If your Pria 85 Max was made before the 5/1/2017 date, the seat will arrive ready for rear facing seat belt installations, but not lower anchor installations. The webbing needs to move the lower anchor belt to the rear facing belt path before installing the seat with lower anchors.
I found the lower anchor belt frustrating to rethread – it tangled easily in the harness. I wound up removing the cover to get the belt routed properly. Whether you are using lower anchors or the vehicle’s seat belt, the belt must be routed through plastic belt guides in the belt path. The edges of the guides are somewhat sharp, and it requires a bit of care to get everything routed properly. Once I had everything in its proper place, I found it easy to install with both the lower anchors and the seat belt. The premium lower anchor connectors are a very nice feature to make it easier to put the seat in and take it out again.
The Pria 85 Max has a single recline line that must be level to the ground at all times when the seat is rear facing. The seat allows either setting 2 or 3 on the mechanical recline to achieve this. Maxi Cosi does allow pool noodles or rolled towels if needed to achieve a level install; I found position 3 worked nicely in both of my vehicles, with no need for pool noodles. I tried the seat in both of my family’s vehicles – an ’08 Chevrolet Cobalt and an ’01 Ford Focus.
This is a big seat when it’s installed rear facing. At 5 feet, 10 inches, I am quite tall and leggy. I was not able to drive either vehicle with the Pria 85 Max installed in the middle, nor could I safely sit in the passenger seat with the seat installed passenger side.
Fit to Child
My own child is well past the newborn stage, so my training doll filled in to model the Pria 85 Max rear facing. This doll has a 7.5 inch torso, making him about the size of an average-to-large newborn.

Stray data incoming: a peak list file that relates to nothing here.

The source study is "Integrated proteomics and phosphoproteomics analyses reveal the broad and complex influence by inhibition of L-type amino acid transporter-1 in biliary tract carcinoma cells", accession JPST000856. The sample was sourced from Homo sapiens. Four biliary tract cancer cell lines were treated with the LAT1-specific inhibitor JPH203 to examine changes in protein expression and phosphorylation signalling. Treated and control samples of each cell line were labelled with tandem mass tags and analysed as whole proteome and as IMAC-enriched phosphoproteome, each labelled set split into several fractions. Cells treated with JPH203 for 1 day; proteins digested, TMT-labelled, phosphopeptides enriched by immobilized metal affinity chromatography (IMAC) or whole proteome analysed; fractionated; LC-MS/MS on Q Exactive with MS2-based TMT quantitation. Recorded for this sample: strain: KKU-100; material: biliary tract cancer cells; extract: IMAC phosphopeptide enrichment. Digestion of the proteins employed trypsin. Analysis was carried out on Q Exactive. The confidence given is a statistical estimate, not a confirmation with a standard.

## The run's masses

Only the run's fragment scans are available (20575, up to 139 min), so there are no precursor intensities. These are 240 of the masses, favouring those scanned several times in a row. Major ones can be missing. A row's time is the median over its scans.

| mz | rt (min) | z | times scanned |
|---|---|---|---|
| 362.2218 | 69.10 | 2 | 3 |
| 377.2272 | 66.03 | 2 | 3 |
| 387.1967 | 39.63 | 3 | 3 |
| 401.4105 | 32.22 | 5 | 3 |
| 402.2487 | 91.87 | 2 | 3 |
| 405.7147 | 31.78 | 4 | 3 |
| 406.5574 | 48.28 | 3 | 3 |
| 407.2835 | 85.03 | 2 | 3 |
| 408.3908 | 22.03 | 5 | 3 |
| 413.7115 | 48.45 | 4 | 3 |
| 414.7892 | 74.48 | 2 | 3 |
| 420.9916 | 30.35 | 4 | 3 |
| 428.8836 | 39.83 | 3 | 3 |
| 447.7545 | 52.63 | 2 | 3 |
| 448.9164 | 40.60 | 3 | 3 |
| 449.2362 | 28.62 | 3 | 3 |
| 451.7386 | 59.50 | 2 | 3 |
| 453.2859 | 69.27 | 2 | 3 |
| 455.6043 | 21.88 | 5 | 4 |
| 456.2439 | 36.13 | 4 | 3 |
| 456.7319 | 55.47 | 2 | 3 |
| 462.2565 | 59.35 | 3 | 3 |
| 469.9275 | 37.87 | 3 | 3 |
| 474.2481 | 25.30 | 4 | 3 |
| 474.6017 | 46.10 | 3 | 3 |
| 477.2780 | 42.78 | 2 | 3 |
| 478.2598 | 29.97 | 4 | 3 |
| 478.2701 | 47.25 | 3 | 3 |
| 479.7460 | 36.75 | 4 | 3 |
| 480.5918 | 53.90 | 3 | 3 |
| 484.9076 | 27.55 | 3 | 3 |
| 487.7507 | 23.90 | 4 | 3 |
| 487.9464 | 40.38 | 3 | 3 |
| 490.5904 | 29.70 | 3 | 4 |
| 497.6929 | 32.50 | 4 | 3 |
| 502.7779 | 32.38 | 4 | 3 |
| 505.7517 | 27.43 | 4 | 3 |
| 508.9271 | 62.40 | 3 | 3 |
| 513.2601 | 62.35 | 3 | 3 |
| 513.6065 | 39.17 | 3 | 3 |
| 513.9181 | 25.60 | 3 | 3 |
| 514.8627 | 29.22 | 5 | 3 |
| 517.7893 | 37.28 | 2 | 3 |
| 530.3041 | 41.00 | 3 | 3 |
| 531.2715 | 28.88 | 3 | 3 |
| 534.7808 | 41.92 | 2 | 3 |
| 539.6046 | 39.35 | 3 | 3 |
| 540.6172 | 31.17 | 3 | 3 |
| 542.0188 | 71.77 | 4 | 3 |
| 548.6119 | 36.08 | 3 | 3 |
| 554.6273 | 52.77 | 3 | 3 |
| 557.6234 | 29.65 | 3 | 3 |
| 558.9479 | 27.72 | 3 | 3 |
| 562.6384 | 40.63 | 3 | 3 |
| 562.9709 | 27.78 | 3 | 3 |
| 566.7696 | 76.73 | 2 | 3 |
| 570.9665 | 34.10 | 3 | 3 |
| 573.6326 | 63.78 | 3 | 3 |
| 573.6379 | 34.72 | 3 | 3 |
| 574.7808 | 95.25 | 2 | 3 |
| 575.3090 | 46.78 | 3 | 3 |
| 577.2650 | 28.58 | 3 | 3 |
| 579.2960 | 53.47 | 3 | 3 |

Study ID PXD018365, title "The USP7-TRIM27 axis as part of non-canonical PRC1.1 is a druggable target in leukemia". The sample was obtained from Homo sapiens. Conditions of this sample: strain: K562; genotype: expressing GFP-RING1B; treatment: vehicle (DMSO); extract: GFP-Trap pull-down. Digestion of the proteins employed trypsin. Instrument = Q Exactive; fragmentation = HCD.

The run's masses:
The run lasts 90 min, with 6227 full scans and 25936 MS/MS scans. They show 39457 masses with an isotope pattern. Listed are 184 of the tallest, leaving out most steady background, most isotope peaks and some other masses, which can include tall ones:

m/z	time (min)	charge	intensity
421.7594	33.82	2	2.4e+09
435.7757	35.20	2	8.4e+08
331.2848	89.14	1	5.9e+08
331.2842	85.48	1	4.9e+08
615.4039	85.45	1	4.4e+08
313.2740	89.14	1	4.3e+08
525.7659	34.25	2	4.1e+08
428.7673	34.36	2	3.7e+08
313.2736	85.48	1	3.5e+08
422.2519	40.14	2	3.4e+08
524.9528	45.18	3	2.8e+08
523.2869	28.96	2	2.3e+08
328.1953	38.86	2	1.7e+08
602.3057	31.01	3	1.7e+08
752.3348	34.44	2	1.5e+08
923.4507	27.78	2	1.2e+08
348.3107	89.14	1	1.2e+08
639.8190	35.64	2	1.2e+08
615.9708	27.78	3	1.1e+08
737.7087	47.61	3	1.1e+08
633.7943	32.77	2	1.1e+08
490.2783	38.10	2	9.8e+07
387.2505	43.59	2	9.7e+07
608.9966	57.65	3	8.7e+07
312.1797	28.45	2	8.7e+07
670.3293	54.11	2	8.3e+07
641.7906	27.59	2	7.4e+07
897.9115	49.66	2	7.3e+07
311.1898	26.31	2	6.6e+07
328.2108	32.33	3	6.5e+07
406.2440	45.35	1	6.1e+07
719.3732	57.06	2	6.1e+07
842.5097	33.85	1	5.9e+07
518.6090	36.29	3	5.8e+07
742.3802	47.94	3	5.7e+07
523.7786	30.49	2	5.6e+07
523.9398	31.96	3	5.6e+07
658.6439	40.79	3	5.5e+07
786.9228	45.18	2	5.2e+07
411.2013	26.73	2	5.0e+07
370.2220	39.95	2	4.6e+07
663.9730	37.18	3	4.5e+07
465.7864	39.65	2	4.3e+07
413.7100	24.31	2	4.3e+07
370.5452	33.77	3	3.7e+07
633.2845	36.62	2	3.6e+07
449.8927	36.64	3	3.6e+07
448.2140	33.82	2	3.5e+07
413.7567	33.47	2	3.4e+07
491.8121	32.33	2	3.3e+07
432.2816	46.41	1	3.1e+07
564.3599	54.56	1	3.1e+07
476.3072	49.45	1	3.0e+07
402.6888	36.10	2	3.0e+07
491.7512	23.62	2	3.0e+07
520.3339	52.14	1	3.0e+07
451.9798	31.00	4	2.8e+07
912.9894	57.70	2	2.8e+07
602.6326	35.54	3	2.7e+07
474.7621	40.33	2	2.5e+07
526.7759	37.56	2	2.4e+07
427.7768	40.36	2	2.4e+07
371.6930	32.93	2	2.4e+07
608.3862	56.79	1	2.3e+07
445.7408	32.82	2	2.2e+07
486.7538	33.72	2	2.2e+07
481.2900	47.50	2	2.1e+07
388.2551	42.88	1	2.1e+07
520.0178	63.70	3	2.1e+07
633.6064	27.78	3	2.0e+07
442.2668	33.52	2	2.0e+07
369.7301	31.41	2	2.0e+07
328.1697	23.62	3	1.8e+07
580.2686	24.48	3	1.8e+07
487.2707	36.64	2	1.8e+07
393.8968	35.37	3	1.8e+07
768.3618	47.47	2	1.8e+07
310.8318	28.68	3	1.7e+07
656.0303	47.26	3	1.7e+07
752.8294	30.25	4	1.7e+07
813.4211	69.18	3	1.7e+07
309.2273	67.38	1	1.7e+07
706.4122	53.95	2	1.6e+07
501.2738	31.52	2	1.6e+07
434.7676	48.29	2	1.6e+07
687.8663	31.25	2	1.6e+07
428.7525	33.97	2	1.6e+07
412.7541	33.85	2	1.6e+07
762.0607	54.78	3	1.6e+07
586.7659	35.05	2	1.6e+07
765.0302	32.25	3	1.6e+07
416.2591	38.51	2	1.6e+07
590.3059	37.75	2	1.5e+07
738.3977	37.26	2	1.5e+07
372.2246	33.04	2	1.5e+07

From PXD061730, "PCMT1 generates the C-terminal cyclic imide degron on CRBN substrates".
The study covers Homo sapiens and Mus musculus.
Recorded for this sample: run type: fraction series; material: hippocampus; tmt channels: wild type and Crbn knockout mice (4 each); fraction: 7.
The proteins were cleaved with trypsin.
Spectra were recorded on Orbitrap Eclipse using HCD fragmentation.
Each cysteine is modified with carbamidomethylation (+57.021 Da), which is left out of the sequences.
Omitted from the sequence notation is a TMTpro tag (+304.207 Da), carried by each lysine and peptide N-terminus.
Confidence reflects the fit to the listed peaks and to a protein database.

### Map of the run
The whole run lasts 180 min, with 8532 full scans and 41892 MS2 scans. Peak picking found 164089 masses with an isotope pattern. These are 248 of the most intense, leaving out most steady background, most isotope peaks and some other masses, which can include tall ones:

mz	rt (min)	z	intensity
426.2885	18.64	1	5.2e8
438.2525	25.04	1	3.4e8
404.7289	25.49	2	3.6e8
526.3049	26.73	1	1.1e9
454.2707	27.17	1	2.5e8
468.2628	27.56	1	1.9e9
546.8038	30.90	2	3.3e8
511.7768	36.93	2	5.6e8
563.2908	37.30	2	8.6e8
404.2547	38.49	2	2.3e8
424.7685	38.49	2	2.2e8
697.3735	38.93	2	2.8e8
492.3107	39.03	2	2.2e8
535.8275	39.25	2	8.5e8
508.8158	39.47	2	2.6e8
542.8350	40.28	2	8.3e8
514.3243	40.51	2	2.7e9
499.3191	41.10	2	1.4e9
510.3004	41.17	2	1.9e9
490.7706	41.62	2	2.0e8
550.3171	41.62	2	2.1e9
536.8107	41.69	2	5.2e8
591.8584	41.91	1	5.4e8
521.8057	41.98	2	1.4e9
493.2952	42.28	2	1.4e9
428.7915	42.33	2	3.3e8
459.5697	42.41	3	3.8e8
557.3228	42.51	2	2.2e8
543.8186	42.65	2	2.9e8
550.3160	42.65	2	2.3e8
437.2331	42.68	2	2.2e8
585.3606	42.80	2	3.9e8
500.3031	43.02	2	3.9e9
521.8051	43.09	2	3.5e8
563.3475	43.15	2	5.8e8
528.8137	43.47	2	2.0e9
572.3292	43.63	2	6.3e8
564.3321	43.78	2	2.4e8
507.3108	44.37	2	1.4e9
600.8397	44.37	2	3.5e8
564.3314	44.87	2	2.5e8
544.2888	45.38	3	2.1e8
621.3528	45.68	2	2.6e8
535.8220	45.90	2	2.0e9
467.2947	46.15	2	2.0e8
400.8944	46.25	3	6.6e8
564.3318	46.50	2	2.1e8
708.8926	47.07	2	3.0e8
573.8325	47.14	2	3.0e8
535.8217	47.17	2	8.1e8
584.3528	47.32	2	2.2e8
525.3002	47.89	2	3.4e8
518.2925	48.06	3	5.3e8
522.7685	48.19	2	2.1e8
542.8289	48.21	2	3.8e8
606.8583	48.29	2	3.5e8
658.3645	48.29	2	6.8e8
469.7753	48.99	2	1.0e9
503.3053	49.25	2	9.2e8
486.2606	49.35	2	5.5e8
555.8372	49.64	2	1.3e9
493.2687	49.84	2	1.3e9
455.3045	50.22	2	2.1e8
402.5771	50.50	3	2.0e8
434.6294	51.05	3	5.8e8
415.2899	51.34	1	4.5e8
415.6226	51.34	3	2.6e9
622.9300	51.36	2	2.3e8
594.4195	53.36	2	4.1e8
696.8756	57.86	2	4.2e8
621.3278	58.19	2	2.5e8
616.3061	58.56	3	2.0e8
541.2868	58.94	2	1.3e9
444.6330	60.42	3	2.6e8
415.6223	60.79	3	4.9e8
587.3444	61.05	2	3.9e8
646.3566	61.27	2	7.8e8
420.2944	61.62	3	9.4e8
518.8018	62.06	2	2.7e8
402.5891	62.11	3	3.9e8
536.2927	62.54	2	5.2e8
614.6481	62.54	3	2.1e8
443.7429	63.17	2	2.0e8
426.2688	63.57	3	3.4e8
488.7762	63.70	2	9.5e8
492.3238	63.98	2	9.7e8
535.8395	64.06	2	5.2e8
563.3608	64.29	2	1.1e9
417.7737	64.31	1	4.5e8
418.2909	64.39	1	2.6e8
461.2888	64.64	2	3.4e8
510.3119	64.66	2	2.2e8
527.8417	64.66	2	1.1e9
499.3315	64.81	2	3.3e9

The Pria 85 Max comes with an infant positioning wedge. It’s required for babies who weigh between 5 and 11 pounds. It must be removed once baby weighs 15 pounds. I tried my newborn model with the wedge and Morgan gets a very nice fit, with his shoulders above the bottom harness setting. I did need to remove the harness covers in order to correctly position the chest clip, however.
I have some concerns that some babies may reach the 15 pound maximum weight for the insert before their shoulders reach the 9 inch bottom harness position without the wedge. Morgan fits best with the crotch buckle on the innermost setting.
3 Years Old
This big guy is 3 years old, weighs 32 pounds, and is just under 40 inches tall. While he is well within the Pria 85 Max’s rear facing weight limit, he is just within the seat’s standing height limit.
I was pleased to find that he still has plenty of growing room – he still has a couple more headrest settings to go. This means that the seat can reasonably be expected to accommodate a 40 inch child. For this model, I moved the crotch buckle to the middle setting – the outermost setting is not allowed rear facing. The middle setting was workable, but a bit difficult for me to buckle, and the buckle tongues dig into his thighs a bit. I’m not at all confident that he would tolerate this on a long drive.
Forward facing, the Pria 85 Max is rated from 22 to 85 pounds, and from 29 to 52 inches tall. Additionally, the child’s ears must be fully contained within the headrest, and the harness must be at or above the child’s shoulders. The seat will be outgrown when the first of these limits is met.
Unfortunately, with a 17 inch top harness setting, most children will outgrow the seat by harness height long before they weigh 85 pounds or are 52 inches tall.
Forward Facing Recline
The seat has two forward facing recline settings – position 2 is required for kids under 40 pounds and 43 inches, position 1 is required for kids over 40 pounds and 43 inches. Position 2 is significantly more reclined and will place a gap between the child restraint and the vehicle seat back. It concerns me that there is no overlap in this range, as children come in all shapes and sizes. Maxi-Cosi clarified that a child who is, for example, 41 pounds but 42 inches tall, should use position 1.
Lower Anchor Weight Limit
The Pria 85 Max has a 40 pound lower anchor limit, so when moving to position 1 forward facing, the vehicle seat belt must be used. The cover unsnaps to allow access to the belt path for easy tightening when forward facing. Any of the three crotch buckle settings are allowed when forward facing – Maxi Cosi recommends using whichever one will provide a snug fit.
Top Tether and Harness Pads